September 21, 2011
Andrew Hawryshkewich, an old acquaintance from my first arrival at the university, is presenting the final draft and scripted revisions of his thesis defence on September 23rd, at the Podium 3 on the SFU Surrey campus.
Participation with his research study, prodding synthetic drums, and inquisitive questions on various conferences-led lectures, have been the main fodder for conversation over the series of our friendship. More information can be found below, concerning his thesis.
The Beatback System: Exploring Interactive Percussion for Promoting Rhythmic Practice
This thesis details the development and research of Beatback, an interactive percussion system for promoting rhythmic practice. Beatback is a software based system which with MIDI-enabled hardware controllers – such as an electronic drum-kit – allows users to play with their own rhythmic material in two interaction modes:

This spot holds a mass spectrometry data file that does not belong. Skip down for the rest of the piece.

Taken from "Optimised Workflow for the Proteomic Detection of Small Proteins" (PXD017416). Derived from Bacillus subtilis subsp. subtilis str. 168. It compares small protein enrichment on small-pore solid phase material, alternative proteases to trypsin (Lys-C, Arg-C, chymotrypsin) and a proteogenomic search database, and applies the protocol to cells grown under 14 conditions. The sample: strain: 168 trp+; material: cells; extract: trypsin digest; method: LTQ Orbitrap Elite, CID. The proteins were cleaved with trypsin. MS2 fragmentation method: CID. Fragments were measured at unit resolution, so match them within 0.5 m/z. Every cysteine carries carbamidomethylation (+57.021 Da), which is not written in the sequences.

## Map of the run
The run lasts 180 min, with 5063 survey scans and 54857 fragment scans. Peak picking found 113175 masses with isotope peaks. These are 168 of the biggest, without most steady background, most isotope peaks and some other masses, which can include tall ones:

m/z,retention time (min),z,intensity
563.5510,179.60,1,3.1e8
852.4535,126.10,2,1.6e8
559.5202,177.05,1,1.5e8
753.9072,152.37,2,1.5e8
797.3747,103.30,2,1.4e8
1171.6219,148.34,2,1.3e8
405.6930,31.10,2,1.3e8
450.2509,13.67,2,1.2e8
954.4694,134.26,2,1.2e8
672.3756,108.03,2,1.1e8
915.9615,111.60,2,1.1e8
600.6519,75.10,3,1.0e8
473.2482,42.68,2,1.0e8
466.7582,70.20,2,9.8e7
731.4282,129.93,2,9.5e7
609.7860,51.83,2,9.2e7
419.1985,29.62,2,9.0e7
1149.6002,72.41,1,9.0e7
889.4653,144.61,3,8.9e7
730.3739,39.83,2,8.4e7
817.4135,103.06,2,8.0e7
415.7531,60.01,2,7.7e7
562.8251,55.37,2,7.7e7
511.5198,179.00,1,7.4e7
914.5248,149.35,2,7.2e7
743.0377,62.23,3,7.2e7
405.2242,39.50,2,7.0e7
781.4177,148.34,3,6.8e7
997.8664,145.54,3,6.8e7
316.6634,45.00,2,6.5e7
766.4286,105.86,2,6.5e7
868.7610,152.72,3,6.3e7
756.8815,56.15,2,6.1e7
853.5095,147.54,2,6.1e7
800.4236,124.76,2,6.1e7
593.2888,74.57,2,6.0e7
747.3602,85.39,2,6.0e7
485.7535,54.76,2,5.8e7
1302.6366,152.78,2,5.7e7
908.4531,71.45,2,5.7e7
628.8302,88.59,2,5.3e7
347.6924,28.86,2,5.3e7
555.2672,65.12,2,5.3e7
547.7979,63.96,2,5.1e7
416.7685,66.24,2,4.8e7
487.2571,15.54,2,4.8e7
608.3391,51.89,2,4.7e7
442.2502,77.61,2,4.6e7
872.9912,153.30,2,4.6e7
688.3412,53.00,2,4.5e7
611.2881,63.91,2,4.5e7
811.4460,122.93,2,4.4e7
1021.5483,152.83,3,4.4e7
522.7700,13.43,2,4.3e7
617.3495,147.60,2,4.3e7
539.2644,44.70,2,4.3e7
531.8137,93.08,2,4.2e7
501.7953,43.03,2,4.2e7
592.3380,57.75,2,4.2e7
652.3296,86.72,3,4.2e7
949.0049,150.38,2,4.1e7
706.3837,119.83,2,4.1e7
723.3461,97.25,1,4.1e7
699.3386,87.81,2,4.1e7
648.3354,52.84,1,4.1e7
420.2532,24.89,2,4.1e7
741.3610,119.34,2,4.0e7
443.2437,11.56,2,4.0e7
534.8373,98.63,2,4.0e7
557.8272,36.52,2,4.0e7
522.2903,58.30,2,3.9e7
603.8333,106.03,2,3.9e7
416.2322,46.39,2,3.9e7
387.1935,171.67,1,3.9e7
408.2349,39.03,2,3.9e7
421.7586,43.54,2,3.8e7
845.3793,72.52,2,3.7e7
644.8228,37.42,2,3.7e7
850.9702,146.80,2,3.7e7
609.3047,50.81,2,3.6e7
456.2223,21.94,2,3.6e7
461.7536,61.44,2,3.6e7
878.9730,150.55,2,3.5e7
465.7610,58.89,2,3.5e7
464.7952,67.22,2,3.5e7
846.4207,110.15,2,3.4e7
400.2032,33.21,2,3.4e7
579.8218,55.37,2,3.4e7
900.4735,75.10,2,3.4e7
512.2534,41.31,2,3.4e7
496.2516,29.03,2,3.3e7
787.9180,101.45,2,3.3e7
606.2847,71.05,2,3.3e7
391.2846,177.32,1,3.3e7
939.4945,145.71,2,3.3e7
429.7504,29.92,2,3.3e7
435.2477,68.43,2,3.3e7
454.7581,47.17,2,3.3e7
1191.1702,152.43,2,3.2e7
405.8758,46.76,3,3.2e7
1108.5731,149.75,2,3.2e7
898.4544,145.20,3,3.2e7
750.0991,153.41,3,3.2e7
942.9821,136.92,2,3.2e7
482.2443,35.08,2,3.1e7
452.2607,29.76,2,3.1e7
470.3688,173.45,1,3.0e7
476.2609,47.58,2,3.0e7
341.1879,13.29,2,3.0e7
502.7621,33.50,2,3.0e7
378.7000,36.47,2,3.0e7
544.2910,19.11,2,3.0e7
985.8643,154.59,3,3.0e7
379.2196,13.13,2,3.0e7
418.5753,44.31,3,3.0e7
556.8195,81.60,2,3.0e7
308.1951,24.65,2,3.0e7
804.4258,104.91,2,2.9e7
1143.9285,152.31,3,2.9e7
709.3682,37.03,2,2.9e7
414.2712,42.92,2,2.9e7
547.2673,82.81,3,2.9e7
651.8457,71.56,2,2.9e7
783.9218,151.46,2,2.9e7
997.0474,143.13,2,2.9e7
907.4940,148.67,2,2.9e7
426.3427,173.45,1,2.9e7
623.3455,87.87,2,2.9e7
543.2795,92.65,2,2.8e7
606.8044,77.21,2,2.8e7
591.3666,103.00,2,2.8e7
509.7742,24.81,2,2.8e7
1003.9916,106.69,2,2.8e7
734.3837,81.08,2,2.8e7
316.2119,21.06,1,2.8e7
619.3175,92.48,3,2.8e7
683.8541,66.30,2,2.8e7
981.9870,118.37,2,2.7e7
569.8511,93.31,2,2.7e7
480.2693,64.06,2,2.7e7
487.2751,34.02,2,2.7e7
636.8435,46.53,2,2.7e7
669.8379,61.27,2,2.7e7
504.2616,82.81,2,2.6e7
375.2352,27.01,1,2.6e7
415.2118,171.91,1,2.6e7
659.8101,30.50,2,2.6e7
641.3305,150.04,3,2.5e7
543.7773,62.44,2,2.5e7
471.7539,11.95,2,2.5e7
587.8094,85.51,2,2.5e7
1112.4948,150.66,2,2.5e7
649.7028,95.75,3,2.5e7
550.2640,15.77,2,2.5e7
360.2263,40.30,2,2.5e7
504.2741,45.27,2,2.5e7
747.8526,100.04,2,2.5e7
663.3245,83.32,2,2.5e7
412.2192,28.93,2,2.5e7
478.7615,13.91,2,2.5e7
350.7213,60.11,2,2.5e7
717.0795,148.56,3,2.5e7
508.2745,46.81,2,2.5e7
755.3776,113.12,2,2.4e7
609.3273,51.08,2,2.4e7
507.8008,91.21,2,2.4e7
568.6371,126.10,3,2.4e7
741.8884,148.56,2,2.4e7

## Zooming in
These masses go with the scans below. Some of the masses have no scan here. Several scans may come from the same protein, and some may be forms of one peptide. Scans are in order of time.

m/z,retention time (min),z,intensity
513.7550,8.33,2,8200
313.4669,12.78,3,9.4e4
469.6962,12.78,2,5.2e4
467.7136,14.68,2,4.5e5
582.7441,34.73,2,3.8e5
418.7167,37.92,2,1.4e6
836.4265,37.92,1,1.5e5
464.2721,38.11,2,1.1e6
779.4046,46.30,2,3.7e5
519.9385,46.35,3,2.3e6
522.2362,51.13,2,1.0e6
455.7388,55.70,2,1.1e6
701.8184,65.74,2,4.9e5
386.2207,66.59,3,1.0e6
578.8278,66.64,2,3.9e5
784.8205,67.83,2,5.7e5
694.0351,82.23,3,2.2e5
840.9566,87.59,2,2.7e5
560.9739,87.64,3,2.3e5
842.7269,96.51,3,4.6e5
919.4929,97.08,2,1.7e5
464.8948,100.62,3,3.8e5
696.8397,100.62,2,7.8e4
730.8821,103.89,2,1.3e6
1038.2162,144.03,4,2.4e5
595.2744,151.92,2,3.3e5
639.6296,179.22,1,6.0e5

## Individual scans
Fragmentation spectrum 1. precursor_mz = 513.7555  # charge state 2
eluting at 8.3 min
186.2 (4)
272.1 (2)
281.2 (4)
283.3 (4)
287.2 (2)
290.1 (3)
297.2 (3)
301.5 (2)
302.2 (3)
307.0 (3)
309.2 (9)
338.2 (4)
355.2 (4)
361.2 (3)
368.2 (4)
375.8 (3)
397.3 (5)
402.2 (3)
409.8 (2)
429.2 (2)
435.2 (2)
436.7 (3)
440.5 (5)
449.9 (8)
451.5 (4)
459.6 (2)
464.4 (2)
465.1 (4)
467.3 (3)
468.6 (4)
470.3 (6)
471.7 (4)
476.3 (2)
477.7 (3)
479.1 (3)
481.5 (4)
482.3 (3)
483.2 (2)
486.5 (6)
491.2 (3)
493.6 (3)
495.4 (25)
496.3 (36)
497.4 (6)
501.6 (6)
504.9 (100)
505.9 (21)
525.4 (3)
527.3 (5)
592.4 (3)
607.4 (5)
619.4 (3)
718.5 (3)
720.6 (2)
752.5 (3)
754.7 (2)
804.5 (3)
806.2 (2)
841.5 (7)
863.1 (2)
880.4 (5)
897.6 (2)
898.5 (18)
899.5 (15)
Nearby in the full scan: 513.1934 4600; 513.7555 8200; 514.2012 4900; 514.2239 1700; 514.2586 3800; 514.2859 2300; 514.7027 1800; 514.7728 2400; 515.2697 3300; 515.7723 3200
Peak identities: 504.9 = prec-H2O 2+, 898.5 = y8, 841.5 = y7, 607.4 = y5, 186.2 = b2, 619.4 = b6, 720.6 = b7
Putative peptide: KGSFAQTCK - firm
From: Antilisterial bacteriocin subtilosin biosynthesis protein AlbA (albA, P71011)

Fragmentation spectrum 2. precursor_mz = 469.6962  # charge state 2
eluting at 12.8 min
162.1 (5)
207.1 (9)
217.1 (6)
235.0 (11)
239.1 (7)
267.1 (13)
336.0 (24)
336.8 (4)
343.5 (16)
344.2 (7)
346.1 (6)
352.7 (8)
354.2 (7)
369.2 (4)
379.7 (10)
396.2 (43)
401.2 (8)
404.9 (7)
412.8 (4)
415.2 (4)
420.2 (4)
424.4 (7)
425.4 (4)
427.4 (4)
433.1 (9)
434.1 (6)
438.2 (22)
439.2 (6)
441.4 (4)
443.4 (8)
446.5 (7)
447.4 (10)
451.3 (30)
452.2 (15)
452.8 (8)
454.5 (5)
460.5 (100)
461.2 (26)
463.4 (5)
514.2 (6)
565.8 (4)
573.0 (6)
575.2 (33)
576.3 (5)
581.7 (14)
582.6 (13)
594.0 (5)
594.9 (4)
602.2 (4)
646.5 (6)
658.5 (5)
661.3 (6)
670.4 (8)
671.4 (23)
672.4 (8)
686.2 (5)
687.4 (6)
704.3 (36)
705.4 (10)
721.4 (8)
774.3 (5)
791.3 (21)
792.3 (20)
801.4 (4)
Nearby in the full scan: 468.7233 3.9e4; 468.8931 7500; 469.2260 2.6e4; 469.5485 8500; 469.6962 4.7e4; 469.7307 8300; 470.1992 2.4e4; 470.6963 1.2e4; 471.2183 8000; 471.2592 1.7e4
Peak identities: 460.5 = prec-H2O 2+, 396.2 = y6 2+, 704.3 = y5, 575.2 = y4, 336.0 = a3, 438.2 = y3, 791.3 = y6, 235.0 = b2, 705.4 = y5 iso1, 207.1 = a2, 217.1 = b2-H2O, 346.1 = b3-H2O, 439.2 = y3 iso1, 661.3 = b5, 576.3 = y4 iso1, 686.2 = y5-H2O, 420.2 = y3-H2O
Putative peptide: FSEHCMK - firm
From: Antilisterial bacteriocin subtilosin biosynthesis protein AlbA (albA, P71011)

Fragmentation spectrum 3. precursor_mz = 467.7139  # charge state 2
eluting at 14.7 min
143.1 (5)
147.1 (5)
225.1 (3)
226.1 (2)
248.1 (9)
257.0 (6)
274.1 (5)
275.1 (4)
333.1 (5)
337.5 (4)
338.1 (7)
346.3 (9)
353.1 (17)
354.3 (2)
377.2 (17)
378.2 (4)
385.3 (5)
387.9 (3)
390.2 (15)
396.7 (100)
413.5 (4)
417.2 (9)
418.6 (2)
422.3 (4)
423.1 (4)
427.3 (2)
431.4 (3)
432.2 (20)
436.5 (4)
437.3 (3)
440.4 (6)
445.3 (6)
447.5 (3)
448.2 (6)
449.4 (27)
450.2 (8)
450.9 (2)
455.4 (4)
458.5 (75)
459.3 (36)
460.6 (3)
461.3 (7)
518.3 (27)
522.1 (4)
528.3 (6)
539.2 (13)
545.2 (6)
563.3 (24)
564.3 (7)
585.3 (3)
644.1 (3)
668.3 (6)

(1) Call-response allows users to reflect on their own playing with system generated responses learnt from the user’s own performance.
(2) Accompaniment enables users to build up complex rhythmic patterns by alerying their own looped drum patterns. The first of two studies focused on drummers practicing patterns with the system filtering out (or zoning) drums being played by the user; which found significant benefits to the zoned method.
Research focusing on the Beatback system in its entirety demonstrated that both naive and experienced drummers feel more competent (in call-response) and enjoy interacting (in accompaniment) with the system significantly more tha having open time to play the drum-kit. The results from both of these studies suggest the possibility of employing systems such as Beatback to benefit those practicing or learning how to play the drum-kit.
via SFU Surrey Online.